- Career Highlights
- B.M., Berklee College of Music
- B.F.A., University of California, Santa Barbara
- M.F.A., University of California, Davis
- Reed player: flutes, clarinets, saxophones, oboe
- Performer in musical theater, jazz bands, and classical ensembles
- Arranger and performer for the bands Lawsuit and Preoccupied Pipers
- Recordings include Emergency Third Rail Power Trip (1995), Jokes About the Medical Profession (2003), and The Trout Supershow (2006).
- Composition, lighting, and sound designer for theater
- Private teacher of woodwind instruments; faculty member, Brookline Music School
In Their Own Words
"I joke around a lot. I make the students sing and dance. I think that arranging is funny; for example, if you've got a really great melody, but then you come up underneath it with a bass slap or a cowbell or something like that—if you get lulled into the sense of just enjoying the music and then something suddenly catches you by surprise—that makes me laugh."
"I do a lot of work in musical theater and I worked as a designer for theater as well. I'm very fond of theater music and I play show tunes in class. That kind of music is very highly arranged, and comes in all kinds of styles, so it's great for arranging classes."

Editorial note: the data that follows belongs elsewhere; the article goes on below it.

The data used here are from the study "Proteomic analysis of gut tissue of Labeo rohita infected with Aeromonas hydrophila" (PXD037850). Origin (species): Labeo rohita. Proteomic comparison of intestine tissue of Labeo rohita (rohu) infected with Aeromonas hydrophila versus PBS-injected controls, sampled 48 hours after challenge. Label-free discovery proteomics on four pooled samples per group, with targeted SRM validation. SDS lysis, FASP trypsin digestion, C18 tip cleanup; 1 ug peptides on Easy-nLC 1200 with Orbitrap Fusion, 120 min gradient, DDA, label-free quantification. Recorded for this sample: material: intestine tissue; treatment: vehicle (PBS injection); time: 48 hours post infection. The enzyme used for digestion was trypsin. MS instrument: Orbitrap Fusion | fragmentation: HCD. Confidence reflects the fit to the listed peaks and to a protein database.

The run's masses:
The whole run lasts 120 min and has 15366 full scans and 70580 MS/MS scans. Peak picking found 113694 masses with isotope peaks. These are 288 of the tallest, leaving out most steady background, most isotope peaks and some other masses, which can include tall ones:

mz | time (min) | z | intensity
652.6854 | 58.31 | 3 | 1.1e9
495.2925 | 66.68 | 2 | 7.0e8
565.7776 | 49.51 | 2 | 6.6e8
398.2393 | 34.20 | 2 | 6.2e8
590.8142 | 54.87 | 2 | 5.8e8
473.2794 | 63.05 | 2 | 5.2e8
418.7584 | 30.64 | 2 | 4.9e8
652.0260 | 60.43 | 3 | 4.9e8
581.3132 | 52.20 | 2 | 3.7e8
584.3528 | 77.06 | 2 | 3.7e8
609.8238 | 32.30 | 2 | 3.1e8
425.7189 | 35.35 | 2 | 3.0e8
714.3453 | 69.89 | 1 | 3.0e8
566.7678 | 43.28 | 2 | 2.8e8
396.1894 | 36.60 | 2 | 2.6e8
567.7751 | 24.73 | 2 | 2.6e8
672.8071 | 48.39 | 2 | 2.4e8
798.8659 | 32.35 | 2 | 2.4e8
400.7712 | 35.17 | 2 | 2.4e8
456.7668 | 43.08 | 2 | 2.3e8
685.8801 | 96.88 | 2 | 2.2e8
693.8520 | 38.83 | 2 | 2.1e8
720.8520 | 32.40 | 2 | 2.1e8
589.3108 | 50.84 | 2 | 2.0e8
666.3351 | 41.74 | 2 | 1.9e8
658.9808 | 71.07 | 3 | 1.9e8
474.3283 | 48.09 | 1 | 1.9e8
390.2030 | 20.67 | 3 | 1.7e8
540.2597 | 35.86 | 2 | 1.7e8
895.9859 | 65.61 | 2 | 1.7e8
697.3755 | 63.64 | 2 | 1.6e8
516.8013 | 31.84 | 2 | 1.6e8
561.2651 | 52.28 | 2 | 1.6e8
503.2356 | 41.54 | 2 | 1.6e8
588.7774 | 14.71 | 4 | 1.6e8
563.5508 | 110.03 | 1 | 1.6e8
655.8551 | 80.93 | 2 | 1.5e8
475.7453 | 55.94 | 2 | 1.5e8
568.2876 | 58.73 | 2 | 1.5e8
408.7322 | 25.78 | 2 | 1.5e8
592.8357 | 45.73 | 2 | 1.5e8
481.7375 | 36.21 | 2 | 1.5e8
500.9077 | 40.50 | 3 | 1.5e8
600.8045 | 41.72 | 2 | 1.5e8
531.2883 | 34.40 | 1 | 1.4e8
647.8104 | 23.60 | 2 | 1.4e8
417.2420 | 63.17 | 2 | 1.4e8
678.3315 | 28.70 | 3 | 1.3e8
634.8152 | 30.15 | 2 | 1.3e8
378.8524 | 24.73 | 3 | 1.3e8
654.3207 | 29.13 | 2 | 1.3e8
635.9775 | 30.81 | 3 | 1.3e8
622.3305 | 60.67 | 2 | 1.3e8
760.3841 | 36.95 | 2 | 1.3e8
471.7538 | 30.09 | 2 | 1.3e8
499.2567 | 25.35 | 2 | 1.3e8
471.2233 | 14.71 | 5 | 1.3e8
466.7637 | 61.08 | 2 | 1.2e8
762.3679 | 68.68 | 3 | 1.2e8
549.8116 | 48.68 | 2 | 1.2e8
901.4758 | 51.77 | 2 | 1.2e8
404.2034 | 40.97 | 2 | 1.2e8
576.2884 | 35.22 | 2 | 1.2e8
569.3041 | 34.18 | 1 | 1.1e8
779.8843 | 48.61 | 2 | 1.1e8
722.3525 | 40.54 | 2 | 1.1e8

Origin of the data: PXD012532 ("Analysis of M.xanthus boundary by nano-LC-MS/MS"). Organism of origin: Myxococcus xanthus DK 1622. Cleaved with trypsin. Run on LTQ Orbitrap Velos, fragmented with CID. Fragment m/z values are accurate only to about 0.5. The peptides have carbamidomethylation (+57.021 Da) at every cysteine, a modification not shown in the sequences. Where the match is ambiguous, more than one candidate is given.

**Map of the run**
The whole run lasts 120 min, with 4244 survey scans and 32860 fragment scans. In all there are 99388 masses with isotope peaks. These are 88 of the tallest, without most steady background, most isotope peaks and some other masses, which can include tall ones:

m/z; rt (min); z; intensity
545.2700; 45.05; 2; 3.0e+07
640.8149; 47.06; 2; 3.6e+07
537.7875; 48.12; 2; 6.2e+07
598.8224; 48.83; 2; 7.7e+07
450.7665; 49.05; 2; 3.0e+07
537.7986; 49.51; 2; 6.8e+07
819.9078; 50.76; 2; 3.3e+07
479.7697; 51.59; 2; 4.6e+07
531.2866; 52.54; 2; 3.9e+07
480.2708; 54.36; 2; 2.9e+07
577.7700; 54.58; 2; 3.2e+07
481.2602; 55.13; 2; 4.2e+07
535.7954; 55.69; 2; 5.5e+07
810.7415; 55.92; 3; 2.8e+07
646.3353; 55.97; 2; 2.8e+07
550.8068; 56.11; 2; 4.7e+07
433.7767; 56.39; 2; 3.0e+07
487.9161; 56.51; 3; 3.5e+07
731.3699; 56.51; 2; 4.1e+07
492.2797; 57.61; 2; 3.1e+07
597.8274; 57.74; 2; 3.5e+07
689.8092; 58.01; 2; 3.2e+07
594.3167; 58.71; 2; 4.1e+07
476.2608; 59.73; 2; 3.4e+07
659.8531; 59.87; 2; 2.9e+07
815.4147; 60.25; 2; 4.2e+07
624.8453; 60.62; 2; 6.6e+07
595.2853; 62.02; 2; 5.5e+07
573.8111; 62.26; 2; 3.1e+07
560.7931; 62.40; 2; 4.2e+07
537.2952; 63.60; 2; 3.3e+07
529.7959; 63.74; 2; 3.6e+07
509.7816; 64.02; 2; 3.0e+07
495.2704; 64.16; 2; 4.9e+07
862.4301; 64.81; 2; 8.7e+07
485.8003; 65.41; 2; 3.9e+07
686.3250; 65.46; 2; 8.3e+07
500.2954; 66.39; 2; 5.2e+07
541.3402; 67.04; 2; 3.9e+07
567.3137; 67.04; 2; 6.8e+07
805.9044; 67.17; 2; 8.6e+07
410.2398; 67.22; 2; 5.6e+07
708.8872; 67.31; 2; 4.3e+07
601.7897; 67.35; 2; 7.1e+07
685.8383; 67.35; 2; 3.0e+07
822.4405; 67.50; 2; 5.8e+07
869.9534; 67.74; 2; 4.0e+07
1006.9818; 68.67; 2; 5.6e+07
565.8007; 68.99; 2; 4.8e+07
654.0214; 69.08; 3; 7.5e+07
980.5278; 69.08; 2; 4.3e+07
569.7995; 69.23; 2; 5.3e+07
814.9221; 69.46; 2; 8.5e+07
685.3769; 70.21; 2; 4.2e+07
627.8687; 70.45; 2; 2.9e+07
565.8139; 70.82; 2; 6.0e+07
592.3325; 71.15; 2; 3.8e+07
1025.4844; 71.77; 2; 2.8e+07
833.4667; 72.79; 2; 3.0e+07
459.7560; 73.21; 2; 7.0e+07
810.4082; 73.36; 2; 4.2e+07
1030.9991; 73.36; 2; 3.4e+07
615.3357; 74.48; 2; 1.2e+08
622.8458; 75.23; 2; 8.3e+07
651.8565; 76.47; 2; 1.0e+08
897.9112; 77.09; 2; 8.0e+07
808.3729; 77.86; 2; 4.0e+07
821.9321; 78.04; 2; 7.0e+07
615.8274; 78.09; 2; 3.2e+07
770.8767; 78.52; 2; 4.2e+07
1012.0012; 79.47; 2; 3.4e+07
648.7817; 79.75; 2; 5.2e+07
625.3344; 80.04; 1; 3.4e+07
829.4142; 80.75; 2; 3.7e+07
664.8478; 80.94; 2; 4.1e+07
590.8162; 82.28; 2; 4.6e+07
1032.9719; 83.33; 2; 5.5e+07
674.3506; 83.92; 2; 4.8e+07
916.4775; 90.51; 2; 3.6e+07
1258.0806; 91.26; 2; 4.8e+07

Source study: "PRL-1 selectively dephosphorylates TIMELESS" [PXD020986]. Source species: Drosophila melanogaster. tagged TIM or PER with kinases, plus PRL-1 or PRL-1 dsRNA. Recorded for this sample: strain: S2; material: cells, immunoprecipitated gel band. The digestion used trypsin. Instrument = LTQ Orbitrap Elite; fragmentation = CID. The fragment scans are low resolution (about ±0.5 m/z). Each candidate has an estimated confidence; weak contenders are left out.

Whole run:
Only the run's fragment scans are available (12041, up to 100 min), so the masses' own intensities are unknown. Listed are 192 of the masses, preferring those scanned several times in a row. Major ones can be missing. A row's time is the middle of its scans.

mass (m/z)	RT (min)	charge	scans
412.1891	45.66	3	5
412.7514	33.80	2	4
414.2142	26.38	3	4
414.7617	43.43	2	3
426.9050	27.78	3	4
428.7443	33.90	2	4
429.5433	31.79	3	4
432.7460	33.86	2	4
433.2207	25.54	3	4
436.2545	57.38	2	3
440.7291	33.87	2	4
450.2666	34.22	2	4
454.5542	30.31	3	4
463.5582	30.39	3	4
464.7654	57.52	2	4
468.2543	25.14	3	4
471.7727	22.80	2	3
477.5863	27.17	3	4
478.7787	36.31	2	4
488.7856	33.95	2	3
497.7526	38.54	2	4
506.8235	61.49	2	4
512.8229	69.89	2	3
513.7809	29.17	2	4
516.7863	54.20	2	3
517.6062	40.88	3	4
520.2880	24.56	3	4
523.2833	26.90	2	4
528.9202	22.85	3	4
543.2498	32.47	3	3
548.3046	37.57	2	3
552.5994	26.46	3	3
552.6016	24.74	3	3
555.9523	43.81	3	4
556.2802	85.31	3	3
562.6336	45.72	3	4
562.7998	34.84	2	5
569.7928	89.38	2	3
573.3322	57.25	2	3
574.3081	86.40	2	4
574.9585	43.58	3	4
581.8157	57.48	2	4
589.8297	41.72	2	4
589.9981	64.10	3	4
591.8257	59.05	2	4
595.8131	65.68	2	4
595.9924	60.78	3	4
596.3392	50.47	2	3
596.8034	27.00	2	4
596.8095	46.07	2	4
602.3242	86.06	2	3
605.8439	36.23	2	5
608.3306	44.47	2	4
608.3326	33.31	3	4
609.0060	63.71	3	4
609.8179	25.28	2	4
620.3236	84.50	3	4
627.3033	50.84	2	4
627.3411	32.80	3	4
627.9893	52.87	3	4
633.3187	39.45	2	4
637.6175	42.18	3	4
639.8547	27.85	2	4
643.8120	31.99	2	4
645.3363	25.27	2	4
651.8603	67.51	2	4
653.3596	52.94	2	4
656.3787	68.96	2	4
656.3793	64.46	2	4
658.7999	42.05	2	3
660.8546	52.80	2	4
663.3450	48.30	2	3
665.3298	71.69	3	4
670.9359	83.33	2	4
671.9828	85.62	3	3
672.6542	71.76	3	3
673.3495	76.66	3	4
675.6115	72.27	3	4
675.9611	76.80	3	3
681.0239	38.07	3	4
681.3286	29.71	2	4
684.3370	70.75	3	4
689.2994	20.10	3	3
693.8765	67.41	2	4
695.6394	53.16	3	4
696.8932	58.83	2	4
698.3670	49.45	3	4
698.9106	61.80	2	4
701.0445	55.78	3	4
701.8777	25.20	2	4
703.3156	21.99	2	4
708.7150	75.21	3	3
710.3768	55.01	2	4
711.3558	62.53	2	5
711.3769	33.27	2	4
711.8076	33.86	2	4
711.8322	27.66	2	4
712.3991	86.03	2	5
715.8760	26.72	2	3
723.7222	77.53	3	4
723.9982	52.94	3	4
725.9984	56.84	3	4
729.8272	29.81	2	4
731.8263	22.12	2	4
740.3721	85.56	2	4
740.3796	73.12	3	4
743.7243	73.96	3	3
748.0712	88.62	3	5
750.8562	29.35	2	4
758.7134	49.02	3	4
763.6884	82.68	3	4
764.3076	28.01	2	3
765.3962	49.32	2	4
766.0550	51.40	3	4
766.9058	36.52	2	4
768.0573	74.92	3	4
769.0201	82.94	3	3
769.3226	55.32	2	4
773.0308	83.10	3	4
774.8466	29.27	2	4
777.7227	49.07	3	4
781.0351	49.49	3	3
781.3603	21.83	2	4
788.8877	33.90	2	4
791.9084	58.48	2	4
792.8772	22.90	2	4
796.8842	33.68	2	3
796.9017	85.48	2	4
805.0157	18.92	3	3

"My classes give students the basics, the things you have to know to get in tune. In the core classes, you're learning the basic language that is going to derive everything else you do: how to hear things beyond the surface, the little details of things. We also do a lot of discussing, listening, and talking about what we hear."
"I try to expose students to music that they may not have heard. In an arranging class, students have to write music in a lot of different styles, some of which they don't know. I try to teach them that even if you don't know the style, if you listen to something in the style, you can figure it out. It's just exposing them to a lot of different things."
"As a CWP major, you get to write and do some production in a lot of different situations. You spend some time in the studio; you know how to write music. By the time you've graduated, maybe you've done a little bit of writing for commercials, a little bit of recording for a rock band, and recording for an orchestra. You'll have skills in a lot of different areas and experience in a lot of different practical applications, so it's not all theoretical."